We recommend steering clear of full size or double mattresses. They are simply too small for 2 adults and you will lose business. And whatever you do please don’t forget the mattress protector.  There is nothing worse than a stained mattress so do yourself a favor and protect your mattresses. Your tenants will thank you!

4. Keeping Up with Technology

Providing up to date technology will appeal to almost any tenant and often result in a tenant coming back again in the future. We prefer Samsung or Sony brand, flat-panel televisions. Providing a cable TV service that offers 70-80 channels is always going to pay dividends. Consider providing a DVD player or blu-ray player, or better yet a Netflix account!  With so many iPhones and iPads out there, we’d also recommend purchasing a Bluetooth speaker or docking station that allows a tenant to charge their device and listen to Pandora at the same time. For $75 you can provide a “bonus” many tenants were not expecting and will enjoy. For a number of our higher end properties we provide Apple Desktop computers as a “wow” factor.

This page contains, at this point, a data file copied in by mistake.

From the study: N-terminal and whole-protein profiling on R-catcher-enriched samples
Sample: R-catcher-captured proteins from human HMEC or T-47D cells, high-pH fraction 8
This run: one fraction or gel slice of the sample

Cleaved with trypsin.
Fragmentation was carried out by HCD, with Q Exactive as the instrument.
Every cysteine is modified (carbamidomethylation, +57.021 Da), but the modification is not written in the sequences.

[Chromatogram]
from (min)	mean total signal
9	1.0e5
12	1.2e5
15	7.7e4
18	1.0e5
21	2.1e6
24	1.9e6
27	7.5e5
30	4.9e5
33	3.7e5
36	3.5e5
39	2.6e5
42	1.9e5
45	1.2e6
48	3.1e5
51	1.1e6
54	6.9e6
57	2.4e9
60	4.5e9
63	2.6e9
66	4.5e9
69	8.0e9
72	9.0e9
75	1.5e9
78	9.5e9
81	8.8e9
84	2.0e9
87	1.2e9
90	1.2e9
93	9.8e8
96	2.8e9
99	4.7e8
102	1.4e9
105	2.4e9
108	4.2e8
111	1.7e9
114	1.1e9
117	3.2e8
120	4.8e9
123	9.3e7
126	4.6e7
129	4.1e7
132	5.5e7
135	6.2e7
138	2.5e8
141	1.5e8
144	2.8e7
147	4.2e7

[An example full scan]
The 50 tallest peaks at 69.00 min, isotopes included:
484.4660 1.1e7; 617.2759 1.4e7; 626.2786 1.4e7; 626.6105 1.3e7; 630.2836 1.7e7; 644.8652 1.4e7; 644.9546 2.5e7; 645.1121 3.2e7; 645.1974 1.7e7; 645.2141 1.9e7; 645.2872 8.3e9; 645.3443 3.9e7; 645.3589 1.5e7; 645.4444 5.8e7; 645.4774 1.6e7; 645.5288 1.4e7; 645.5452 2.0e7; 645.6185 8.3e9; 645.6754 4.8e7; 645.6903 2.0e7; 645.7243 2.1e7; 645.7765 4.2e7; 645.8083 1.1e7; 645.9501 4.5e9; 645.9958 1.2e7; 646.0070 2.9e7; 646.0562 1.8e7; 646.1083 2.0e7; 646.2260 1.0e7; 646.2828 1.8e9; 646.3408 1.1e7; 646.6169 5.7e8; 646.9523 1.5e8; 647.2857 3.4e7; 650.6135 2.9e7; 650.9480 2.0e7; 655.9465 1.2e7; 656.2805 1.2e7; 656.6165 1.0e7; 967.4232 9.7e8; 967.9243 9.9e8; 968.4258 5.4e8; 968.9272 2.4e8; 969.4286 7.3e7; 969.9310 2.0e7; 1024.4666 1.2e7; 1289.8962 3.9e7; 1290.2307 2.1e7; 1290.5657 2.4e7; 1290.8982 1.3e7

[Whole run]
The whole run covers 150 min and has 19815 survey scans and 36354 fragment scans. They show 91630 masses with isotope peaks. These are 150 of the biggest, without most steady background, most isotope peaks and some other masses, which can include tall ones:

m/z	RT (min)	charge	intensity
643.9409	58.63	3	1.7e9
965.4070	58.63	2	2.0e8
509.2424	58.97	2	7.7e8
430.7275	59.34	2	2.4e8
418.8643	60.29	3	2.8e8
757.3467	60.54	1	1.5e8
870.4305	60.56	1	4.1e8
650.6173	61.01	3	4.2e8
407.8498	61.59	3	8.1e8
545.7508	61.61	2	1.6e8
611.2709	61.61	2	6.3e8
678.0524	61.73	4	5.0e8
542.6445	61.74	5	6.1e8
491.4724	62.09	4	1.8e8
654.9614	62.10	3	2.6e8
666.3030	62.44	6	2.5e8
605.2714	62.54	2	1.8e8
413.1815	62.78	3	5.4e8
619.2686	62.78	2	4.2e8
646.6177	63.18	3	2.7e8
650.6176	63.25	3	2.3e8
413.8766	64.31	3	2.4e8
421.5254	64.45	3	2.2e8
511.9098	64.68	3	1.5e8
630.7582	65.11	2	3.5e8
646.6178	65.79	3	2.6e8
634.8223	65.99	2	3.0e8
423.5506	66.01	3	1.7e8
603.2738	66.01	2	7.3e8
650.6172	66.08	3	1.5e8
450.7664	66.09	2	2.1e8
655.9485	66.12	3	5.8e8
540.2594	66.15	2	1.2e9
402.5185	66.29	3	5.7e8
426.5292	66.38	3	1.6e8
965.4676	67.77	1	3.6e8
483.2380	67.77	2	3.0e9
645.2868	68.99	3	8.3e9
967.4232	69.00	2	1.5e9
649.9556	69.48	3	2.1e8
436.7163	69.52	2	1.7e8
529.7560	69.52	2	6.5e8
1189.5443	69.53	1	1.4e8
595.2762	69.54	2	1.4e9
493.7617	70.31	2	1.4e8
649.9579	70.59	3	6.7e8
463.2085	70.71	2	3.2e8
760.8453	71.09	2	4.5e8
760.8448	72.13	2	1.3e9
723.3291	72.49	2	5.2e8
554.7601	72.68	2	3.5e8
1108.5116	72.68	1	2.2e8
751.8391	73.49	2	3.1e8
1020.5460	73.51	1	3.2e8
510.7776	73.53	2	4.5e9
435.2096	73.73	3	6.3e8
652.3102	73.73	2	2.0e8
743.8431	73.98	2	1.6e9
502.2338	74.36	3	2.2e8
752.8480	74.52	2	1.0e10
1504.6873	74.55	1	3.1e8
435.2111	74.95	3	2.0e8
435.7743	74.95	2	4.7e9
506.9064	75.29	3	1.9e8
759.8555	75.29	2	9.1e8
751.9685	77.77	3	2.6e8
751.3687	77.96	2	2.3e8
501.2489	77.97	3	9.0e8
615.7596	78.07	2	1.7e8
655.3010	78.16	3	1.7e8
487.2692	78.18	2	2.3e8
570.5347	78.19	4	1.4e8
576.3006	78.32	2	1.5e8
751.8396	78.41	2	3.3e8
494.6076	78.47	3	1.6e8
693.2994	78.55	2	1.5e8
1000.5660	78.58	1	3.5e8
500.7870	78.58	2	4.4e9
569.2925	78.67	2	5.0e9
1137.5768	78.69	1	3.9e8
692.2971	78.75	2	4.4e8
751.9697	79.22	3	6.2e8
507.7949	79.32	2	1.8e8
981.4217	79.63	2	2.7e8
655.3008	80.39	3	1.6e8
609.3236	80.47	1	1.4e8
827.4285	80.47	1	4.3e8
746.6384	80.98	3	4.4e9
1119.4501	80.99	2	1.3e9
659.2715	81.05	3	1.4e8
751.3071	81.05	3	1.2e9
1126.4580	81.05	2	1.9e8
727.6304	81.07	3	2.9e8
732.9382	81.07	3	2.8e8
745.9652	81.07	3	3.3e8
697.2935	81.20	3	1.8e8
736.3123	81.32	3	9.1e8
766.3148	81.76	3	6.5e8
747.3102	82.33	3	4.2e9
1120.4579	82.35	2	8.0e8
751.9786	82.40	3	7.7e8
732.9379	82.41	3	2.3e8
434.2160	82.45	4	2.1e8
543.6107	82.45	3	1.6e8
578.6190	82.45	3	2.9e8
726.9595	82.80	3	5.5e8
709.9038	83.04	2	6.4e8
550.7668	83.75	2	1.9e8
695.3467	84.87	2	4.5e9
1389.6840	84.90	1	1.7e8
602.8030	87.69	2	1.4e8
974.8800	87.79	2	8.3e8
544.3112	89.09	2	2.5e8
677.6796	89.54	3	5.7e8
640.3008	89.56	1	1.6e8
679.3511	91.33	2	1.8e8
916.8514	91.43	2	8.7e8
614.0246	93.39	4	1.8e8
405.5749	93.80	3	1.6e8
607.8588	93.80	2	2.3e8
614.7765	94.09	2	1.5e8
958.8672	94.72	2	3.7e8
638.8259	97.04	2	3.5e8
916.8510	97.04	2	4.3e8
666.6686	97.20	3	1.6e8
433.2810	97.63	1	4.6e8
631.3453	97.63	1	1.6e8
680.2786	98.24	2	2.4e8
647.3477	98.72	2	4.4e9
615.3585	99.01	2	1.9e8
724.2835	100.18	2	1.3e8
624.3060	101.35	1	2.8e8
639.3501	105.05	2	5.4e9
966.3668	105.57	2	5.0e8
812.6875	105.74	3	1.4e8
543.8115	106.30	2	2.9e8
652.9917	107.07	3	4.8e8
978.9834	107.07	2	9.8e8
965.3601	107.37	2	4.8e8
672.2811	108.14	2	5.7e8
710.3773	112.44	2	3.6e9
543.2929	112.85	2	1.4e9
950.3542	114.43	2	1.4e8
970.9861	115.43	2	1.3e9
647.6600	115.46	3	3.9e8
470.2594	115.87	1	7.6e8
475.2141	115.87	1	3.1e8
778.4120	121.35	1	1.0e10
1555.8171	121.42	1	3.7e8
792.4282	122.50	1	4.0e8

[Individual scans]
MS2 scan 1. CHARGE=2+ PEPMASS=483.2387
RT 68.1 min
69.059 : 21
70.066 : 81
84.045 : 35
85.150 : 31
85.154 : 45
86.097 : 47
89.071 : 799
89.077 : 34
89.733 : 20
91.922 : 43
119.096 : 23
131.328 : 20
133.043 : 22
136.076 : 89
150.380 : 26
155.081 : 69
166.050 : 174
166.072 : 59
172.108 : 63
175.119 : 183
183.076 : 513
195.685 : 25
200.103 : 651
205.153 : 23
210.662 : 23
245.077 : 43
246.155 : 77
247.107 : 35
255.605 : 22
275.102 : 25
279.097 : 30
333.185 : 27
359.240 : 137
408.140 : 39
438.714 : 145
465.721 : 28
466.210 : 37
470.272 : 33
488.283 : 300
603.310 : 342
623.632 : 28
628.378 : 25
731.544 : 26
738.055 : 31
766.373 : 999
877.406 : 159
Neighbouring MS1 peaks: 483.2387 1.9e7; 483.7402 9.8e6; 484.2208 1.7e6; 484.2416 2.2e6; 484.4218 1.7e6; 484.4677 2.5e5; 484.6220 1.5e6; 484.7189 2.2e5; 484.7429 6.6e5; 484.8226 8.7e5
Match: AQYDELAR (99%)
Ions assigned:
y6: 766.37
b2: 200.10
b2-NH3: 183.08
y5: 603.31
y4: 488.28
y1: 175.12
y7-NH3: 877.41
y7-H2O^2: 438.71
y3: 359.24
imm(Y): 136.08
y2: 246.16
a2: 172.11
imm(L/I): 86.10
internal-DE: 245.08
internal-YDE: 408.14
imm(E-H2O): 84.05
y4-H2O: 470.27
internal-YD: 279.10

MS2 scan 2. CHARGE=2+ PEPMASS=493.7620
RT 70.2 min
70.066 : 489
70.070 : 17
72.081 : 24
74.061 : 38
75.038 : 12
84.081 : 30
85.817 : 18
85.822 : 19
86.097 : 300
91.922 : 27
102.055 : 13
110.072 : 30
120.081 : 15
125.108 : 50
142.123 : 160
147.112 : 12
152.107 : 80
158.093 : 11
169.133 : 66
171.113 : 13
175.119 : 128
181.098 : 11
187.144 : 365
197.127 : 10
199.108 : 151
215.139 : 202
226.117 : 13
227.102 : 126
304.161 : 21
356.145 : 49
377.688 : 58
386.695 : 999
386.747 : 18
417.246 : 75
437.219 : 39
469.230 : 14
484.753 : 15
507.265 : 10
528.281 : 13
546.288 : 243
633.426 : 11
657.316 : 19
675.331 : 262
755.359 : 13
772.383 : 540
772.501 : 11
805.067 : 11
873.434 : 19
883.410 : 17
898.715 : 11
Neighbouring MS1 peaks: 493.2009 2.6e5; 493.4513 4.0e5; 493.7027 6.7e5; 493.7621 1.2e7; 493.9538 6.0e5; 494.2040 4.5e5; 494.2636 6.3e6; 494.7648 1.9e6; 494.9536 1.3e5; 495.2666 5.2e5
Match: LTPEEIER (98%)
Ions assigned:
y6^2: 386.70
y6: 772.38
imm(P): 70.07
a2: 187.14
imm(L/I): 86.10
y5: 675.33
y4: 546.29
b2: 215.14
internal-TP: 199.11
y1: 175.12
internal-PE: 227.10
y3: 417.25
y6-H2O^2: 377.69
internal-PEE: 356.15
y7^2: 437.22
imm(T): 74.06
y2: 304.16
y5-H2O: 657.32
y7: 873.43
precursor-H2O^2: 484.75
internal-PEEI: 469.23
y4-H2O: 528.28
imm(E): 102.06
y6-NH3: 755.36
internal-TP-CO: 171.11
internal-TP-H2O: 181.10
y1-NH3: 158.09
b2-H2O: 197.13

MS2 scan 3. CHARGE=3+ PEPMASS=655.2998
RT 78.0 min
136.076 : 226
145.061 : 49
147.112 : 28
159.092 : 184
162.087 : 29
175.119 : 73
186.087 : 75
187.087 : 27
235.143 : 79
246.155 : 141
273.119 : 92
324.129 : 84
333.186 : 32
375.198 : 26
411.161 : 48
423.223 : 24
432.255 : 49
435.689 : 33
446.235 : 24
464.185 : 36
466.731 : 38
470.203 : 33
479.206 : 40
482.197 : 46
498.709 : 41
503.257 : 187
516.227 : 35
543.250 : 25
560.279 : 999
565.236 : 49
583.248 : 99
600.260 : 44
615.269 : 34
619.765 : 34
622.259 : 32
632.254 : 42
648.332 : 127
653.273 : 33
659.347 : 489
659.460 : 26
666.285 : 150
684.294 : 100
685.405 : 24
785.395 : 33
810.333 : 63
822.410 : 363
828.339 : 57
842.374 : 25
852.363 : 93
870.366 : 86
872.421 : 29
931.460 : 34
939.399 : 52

Some Other Helpful Tips

1. Please make sure your rental is clean.  Cabinets and drawers should be free of crumbs, bedding should match, be stain-free, and towels should be fresh and stain-free.  Cleanliness is the biggest complaint from tenants.

2. Provide a washer/dryer in the property for tenant use.

3. Use white sheets and towels that can be bleached, if needed.

4. Consider having tenants purchase security deposit insurance that will cover any damages and replace stained items.

5. Provide basic cleaning supplies for tenants to use.  Remember, if you provide a vacuum, tenants will actually use it and help keep your property clean.

6. Consider putting an electronic keypad on your front door so keys aren’t needed.  You’ll cut down on tenants calling you in the middle of the night when they lock themselves out.

7. Consider placing beveled edge glass on wooden top surfaces to avoid wear and tear.

8. Make sure your rental has a place for tenants to store clothes. A dresser or closet with adequate shelving is necessary.

9. If you furnish your rental property with quality items that are comfortable and long lasting you and your tenants will be happy for years to come.  Remember, your rental success is directly related to the quality of items you place in the property. Tenants who can move into your property with only a suitcase and find the property clean, modern, and classic will come back again.  

What Mistakes Should I Avoid Making as a Landlord?

Landlord Mistake 1: Over-Leveraged, Under-Capitalized